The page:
Classifying Wonder: One Approach on Getting to Know the Greenway

30, May, 2014 Rose Kennedy Greenway Conservancy

I am not a biologist.

I’m not a horticulturalist, a botanist, a dendrologist. I can only tell you so much about the pH levels in soil, or the bug crawling around in that soil, or the delicate relationship between the two.

But I still really, really love Nature.

staff new Yesterday morning I had the pleasure of joining the Greenway’s Horticulture Tour, led by our incredibly knowledgeable and talented Horticulture Staff. As our group of 55 visitors gathered on the lawn of Dewey Square, I started to get excited for my introduction to taxonomy, getting to know all the names of the amazing plants, flowers, and trees we have growing in our parks. Being a new staff member on the Greenway team, I wanted to rise to the expertise of our interpretive guides Alaina, Anthony, Darrah, Keelin, and Stu, and gain the ability to casually ramble down the path of the Ft. Point Channel Parks, saying things like “Oh that’s the  Amsonia taber-whosit-whatsit and that Echinacea thinger-ma-bober is coming in quite nicely!” Yes, these are the goals Nature Nerds dream of realizing.

As I walked with our group, hailing mostly from Cape Cod, I came to understand the diversity of their own interests. One woman’s late husband had worked in a nearby building and watched the beginnings of the Big Dig. She was here to see the fruits of what he witnessed. Another tour guest jotted notes of plants on her Greenway map, taking details down about which plants thrived next to other species. A young man stood silently, intermittently crouching to take photos of plants and flowers on his iPhone. Another woman and her husband simply came for a nice stroll in a beautiful open urban space. It seemed to me that everyone had signed up for different reasons, but the underlying thread was still the same: these people were inherently drawn to, and fascinated by, the wonder of natural spaces.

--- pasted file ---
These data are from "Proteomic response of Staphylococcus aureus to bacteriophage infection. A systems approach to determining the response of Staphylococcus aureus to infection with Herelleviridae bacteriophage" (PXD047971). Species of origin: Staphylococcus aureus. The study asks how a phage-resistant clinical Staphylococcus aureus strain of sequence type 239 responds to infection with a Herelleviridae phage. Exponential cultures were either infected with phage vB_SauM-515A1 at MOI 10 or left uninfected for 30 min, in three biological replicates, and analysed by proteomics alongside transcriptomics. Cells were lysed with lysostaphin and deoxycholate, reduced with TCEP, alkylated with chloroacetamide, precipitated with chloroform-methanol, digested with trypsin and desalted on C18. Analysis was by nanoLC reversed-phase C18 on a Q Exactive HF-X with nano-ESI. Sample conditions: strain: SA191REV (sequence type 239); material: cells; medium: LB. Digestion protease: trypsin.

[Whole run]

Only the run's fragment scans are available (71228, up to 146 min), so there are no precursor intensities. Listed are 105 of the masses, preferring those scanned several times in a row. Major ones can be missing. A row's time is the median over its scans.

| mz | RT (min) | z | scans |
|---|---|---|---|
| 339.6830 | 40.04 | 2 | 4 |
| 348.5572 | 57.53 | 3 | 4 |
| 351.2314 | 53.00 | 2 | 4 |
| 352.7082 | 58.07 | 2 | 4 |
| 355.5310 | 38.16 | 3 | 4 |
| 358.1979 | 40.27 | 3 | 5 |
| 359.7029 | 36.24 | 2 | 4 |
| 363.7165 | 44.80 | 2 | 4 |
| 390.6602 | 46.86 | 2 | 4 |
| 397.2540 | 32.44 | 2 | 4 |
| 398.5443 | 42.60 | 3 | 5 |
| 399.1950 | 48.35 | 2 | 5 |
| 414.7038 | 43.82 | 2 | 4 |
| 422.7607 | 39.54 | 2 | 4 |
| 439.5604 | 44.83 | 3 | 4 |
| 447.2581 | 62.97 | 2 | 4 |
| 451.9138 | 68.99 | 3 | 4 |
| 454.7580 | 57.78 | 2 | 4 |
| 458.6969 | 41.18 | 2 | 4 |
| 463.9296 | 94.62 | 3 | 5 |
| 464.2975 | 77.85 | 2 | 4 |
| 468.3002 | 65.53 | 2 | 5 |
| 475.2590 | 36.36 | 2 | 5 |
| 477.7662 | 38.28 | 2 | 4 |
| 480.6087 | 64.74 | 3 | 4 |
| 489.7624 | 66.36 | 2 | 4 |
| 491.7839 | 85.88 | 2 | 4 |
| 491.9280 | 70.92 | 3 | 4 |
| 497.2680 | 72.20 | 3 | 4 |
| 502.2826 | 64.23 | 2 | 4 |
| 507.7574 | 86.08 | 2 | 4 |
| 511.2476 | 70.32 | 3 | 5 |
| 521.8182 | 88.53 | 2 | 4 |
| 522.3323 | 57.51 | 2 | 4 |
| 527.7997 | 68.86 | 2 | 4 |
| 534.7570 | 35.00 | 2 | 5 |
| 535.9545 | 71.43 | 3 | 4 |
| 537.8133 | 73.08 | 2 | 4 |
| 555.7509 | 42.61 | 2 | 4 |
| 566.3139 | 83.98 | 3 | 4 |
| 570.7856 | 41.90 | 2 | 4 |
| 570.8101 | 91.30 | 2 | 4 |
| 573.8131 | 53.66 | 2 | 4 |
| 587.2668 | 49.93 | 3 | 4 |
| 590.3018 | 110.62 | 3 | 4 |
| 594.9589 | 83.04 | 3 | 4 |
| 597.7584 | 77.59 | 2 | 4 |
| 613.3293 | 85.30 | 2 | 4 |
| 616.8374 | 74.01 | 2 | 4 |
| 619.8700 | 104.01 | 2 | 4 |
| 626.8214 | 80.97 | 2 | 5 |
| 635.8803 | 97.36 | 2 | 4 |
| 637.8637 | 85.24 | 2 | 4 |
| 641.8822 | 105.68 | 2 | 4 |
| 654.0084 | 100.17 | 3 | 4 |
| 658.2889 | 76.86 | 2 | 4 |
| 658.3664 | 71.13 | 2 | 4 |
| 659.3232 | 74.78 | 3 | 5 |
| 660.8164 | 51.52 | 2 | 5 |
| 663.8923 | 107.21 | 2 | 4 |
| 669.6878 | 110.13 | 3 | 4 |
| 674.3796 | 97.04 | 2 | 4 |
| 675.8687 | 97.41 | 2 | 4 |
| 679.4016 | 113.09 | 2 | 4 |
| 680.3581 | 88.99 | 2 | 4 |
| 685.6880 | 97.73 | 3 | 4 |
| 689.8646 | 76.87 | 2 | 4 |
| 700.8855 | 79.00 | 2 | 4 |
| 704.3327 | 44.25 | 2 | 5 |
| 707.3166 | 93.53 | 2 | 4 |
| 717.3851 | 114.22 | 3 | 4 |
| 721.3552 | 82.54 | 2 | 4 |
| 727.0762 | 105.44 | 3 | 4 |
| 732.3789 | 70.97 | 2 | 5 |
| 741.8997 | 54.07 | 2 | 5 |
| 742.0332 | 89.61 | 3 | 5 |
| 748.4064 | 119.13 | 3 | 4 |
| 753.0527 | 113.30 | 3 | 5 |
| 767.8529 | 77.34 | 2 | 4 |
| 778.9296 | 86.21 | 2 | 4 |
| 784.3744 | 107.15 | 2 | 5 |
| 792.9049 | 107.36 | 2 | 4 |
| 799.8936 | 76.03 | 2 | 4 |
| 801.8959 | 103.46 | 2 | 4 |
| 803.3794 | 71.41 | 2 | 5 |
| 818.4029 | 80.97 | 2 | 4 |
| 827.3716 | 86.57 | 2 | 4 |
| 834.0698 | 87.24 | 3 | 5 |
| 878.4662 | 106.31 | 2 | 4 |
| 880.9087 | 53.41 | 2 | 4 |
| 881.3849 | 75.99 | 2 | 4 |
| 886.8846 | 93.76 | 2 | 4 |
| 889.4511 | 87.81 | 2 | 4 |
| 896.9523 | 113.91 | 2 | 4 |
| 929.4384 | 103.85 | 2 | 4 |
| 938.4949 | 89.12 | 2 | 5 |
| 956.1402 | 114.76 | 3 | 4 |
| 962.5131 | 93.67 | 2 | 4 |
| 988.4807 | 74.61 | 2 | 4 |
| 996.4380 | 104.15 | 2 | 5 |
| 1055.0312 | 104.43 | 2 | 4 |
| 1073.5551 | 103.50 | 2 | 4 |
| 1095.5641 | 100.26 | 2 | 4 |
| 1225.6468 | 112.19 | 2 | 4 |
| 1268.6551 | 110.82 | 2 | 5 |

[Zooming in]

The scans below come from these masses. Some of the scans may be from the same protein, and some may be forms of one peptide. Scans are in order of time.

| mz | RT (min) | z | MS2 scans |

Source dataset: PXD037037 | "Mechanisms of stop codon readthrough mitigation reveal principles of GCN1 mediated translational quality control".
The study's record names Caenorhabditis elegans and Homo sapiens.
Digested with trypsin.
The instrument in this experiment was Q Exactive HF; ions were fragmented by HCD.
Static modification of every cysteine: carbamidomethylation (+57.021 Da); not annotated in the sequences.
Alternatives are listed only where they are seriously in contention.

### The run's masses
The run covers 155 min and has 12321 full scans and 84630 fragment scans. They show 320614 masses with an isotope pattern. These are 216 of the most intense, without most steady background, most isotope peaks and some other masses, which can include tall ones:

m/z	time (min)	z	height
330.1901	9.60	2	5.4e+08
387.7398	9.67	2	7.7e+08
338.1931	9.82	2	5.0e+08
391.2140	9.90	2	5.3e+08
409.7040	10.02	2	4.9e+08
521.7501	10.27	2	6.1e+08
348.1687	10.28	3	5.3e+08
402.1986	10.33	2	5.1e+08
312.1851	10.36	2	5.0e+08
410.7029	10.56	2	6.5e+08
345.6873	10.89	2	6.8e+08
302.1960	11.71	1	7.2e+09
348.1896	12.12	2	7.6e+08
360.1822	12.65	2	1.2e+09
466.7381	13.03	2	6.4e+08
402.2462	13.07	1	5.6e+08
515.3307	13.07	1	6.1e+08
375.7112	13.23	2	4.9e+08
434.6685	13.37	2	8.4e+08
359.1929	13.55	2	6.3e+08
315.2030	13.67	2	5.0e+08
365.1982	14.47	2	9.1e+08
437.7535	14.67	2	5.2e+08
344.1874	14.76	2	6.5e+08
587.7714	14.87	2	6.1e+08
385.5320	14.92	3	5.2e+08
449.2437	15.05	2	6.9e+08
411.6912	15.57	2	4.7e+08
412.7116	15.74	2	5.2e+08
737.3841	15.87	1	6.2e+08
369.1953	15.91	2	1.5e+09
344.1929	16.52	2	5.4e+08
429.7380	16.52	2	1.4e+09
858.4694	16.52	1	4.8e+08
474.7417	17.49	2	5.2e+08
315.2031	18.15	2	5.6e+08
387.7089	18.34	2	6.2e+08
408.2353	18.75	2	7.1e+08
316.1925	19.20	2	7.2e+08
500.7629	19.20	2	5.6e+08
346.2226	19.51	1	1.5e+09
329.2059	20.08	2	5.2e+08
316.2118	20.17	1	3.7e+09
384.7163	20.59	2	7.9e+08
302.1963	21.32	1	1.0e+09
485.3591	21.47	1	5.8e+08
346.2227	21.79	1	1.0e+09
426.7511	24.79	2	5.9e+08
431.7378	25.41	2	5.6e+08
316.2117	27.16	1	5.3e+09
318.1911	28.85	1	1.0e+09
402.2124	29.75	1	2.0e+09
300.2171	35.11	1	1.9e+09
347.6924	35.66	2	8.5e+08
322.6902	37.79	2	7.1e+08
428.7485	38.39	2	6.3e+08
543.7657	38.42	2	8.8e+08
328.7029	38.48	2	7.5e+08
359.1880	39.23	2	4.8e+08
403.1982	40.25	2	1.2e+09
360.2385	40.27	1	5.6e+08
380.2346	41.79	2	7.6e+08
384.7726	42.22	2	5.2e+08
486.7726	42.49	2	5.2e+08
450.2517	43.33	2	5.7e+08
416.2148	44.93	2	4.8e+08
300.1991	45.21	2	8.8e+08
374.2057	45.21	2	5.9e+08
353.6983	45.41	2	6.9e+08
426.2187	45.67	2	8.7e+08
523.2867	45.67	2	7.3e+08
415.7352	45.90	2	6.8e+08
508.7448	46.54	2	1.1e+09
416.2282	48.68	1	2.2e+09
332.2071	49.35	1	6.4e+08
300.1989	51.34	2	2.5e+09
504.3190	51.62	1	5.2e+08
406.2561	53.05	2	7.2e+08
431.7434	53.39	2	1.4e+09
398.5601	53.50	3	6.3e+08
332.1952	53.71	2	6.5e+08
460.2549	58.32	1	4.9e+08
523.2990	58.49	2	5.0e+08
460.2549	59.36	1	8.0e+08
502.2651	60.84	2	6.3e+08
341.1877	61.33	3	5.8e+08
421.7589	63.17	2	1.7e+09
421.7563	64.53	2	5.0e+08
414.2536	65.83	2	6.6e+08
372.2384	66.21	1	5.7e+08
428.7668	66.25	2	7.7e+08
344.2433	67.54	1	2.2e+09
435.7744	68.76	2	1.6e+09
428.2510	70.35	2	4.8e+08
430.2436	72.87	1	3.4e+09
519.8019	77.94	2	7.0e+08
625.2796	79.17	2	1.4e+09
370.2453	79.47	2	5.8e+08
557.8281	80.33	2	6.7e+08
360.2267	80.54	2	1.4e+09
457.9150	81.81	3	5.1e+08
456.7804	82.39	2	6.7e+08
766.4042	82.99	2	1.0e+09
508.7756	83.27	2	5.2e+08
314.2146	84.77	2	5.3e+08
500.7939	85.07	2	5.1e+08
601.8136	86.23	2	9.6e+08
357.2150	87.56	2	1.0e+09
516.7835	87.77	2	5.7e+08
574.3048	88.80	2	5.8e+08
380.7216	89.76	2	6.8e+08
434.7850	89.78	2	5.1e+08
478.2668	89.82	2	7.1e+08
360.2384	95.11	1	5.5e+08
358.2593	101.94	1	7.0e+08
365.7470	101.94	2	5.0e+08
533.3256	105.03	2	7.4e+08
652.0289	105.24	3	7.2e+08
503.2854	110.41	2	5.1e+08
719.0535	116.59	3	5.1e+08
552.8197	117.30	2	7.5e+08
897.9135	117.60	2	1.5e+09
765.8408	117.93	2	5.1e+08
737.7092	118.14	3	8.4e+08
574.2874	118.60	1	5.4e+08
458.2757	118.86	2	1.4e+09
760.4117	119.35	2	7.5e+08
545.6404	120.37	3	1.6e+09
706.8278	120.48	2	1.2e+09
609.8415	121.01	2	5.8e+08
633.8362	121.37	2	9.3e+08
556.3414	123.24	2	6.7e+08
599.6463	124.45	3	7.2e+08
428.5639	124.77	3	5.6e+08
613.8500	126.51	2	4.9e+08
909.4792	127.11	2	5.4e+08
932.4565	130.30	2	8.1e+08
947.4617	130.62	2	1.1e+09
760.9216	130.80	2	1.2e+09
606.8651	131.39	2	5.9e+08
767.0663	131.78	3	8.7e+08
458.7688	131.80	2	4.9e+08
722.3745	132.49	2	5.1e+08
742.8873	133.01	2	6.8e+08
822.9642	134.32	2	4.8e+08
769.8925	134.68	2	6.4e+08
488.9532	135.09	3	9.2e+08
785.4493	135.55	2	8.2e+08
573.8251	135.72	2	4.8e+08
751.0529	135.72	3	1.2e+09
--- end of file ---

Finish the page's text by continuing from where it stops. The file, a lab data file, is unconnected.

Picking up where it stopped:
people and plantsDid Darrah, Stu, and Anthony tell us some scientific names on this tour? They sure did. Did we remember them? Maybe some. But what stuck with me the most about witnessing this group enjoy the Greenway yesterday was their sense of curiosity; the way they asked questions, the way they knelt down and looked up, the way they reached out to touch green leaves and bent over to smell purple flowers up close, the new ways they saw and interacted with each other. By the end of our tour, I didn’t feel the need to introduce myself or ask anyone’s name as we chatted. In place of those formalities, I was reminded of a passage from Joseph Cornell, environmental educator and author, about the different ways we can classify our nature experiences:

Don’t feel badly about not knowing names. Just as your own essence isn’t captured by your name, or even by your physical and personality traits, there is also much more to an oak tree, for example, than a name and a list of facts about it. You can gain a deeper appreciation of an oak tree by watching how the tree’s mood shifts with changes in lighting at different times of day. Observe the tree from unusual perspectives. Feel and smell its bark and leaves. Quietly sit on or under its branches, and be aware of all the forms of life that live in and around the tree and depend on it.


I’m not a biologist, a horticulturalist, a botanist, or a dendrologist. You don’t have to be either to really, really love Nature.

 -Meredith Lobsinger, Communications and Outreach Coordinator


Join us on our next Horticultural Tour, Thursday, June 19th from 10-1pm

You can do so by registering here

See more photos from the tour on flickr